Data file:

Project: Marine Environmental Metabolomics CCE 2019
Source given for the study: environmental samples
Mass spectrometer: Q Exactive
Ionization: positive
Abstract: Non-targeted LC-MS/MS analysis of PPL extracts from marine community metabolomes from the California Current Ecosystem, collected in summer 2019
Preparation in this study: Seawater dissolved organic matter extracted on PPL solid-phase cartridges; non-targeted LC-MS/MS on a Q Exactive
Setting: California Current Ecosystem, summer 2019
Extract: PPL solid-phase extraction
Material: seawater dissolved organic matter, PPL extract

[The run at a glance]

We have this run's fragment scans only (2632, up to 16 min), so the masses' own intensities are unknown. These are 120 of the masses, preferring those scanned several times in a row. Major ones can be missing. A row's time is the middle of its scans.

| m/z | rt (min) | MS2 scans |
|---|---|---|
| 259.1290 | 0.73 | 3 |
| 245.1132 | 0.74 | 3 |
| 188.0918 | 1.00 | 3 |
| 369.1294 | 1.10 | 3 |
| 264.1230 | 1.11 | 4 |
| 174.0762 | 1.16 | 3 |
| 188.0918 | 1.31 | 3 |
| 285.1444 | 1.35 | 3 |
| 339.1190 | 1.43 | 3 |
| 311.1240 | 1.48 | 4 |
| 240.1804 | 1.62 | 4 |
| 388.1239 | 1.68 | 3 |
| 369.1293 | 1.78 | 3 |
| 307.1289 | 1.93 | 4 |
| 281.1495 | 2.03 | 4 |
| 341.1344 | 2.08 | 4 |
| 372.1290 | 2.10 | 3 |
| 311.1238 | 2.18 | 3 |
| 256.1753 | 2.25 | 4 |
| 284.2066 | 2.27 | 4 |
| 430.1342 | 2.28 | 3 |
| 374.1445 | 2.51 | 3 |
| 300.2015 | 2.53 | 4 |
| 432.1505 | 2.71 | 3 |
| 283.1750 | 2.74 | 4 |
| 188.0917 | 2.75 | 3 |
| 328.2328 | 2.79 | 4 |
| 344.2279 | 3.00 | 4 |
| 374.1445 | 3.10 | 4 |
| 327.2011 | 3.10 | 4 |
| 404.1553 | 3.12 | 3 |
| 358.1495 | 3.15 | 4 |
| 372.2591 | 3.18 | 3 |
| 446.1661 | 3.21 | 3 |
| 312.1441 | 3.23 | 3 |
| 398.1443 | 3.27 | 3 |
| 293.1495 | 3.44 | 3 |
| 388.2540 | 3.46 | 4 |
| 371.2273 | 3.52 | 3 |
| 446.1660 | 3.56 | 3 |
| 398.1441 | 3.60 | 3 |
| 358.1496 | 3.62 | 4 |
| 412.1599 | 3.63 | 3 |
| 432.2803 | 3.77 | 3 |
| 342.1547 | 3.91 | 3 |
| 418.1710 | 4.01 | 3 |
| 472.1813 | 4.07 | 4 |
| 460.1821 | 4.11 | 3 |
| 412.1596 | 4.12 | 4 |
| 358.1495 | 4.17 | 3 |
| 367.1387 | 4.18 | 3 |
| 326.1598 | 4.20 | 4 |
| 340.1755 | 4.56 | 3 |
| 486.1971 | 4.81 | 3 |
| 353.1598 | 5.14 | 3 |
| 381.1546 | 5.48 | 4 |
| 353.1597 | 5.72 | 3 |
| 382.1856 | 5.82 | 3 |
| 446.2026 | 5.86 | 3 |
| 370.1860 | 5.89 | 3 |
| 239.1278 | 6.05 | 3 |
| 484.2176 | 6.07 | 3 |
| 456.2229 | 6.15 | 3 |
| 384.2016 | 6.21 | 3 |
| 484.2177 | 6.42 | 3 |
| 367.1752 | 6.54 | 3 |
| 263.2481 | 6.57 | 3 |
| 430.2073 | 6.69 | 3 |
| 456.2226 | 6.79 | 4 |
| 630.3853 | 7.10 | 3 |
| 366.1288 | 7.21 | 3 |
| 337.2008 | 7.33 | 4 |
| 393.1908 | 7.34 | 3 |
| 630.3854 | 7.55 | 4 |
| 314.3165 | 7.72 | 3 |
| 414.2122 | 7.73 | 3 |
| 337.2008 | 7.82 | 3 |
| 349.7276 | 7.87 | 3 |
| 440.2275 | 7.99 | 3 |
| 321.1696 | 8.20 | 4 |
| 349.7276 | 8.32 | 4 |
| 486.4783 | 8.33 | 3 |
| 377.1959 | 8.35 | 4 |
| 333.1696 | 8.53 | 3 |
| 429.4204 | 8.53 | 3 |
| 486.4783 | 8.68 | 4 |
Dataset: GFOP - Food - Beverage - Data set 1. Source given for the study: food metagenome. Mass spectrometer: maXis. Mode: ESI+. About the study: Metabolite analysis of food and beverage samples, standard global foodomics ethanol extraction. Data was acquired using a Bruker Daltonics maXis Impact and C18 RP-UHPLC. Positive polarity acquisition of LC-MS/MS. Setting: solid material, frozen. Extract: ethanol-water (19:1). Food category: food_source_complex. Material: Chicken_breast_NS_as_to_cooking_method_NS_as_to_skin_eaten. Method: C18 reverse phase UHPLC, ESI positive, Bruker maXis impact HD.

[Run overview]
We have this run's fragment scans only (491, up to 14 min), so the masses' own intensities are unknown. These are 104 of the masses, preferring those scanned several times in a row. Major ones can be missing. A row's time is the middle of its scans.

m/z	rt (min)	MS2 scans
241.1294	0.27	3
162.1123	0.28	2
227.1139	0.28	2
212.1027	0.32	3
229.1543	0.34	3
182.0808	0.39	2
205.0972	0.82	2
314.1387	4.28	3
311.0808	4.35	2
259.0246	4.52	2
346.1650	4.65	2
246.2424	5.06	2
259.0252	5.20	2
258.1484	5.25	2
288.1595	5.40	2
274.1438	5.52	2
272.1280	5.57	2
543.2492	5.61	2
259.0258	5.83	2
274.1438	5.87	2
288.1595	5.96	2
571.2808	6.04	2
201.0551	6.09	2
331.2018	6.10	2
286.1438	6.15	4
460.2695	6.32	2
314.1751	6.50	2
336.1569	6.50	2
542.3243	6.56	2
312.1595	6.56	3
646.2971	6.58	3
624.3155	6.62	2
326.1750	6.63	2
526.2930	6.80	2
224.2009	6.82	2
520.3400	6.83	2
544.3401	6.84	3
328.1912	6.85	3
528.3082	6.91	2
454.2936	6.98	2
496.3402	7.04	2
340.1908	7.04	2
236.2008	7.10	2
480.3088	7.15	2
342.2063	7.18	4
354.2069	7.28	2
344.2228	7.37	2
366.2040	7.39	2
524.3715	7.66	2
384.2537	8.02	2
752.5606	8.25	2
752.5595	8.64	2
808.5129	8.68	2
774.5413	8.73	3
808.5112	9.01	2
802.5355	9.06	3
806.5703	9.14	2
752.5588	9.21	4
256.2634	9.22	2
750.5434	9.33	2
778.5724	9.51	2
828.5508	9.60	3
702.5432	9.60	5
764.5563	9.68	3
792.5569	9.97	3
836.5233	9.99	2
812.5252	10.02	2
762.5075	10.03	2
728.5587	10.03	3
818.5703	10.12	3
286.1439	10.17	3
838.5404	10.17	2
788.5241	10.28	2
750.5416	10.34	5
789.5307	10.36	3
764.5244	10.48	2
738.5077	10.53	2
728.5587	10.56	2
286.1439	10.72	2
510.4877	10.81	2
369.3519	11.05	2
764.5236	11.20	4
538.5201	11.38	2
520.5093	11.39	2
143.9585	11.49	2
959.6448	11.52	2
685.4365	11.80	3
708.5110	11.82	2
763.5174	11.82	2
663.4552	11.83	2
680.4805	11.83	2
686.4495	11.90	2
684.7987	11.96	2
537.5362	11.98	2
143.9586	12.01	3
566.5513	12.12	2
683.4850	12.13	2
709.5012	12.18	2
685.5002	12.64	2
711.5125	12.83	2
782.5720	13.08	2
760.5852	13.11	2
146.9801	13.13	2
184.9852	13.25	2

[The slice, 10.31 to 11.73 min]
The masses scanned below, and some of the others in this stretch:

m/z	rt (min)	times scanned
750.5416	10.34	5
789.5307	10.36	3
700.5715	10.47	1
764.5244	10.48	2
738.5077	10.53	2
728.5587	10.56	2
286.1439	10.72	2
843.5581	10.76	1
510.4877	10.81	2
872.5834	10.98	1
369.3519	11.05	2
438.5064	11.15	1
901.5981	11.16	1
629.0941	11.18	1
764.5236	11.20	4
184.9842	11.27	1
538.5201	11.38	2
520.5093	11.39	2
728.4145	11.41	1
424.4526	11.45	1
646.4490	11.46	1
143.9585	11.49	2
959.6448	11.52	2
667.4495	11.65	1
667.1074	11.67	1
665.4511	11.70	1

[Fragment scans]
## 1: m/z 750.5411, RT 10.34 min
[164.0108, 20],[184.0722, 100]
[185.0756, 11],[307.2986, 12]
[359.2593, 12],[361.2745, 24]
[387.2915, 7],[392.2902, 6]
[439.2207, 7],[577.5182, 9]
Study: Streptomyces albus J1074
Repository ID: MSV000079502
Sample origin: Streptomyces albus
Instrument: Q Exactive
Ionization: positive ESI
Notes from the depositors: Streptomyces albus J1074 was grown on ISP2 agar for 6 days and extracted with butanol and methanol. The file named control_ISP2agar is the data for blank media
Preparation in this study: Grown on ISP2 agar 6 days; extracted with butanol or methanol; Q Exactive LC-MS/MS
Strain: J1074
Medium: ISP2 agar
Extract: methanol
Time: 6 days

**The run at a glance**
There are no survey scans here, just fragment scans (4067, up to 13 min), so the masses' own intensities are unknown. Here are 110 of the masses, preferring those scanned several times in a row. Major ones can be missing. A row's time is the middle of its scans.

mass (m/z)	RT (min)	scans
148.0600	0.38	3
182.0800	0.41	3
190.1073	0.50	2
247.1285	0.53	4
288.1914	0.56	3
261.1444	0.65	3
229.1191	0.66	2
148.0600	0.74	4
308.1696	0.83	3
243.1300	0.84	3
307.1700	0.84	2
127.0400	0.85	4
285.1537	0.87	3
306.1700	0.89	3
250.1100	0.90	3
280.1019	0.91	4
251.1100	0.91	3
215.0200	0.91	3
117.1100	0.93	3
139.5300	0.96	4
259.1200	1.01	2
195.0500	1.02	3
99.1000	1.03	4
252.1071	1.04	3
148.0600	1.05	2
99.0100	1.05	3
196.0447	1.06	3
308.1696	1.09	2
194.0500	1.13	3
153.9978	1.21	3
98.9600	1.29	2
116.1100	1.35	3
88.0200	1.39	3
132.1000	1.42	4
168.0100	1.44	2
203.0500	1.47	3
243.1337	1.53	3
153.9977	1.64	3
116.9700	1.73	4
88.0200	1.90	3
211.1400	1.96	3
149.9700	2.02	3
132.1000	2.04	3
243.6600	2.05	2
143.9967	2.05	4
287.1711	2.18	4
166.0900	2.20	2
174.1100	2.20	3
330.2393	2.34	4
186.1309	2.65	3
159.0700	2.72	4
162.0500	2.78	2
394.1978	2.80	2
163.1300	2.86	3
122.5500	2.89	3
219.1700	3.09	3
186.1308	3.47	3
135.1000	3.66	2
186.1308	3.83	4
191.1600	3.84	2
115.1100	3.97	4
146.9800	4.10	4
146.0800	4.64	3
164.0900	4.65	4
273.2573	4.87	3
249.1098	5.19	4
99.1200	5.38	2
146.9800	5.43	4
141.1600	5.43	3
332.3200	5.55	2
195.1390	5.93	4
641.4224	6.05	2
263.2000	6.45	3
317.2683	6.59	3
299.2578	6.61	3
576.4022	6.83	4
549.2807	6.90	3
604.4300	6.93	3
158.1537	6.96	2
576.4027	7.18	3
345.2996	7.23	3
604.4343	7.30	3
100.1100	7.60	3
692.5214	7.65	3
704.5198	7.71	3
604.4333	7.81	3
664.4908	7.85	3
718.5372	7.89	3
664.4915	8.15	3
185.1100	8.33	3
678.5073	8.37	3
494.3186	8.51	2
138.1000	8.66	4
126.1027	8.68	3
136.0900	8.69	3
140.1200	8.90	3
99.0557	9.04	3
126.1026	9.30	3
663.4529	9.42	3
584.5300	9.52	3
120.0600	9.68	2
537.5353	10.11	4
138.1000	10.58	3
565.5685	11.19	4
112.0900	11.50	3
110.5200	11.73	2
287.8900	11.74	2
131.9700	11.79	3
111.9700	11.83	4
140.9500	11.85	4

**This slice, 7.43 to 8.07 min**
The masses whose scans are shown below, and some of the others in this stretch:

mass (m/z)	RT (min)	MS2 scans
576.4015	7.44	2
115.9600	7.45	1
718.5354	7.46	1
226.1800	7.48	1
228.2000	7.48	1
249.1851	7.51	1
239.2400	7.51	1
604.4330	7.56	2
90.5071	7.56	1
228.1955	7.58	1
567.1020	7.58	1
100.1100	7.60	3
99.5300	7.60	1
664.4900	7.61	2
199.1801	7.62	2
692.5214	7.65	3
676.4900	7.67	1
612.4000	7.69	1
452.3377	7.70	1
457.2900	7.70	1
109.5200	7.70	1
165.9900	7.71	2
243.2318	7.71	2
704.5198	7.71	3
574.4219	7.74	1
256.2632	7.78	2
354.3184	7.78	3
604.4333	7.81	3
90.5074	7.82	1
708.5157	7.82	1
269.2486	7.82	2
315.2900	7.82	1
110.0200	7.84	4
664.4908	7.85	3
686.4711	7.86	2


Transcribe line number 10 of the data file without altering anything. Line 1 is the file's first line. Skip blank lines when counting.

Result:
[The run at a glance]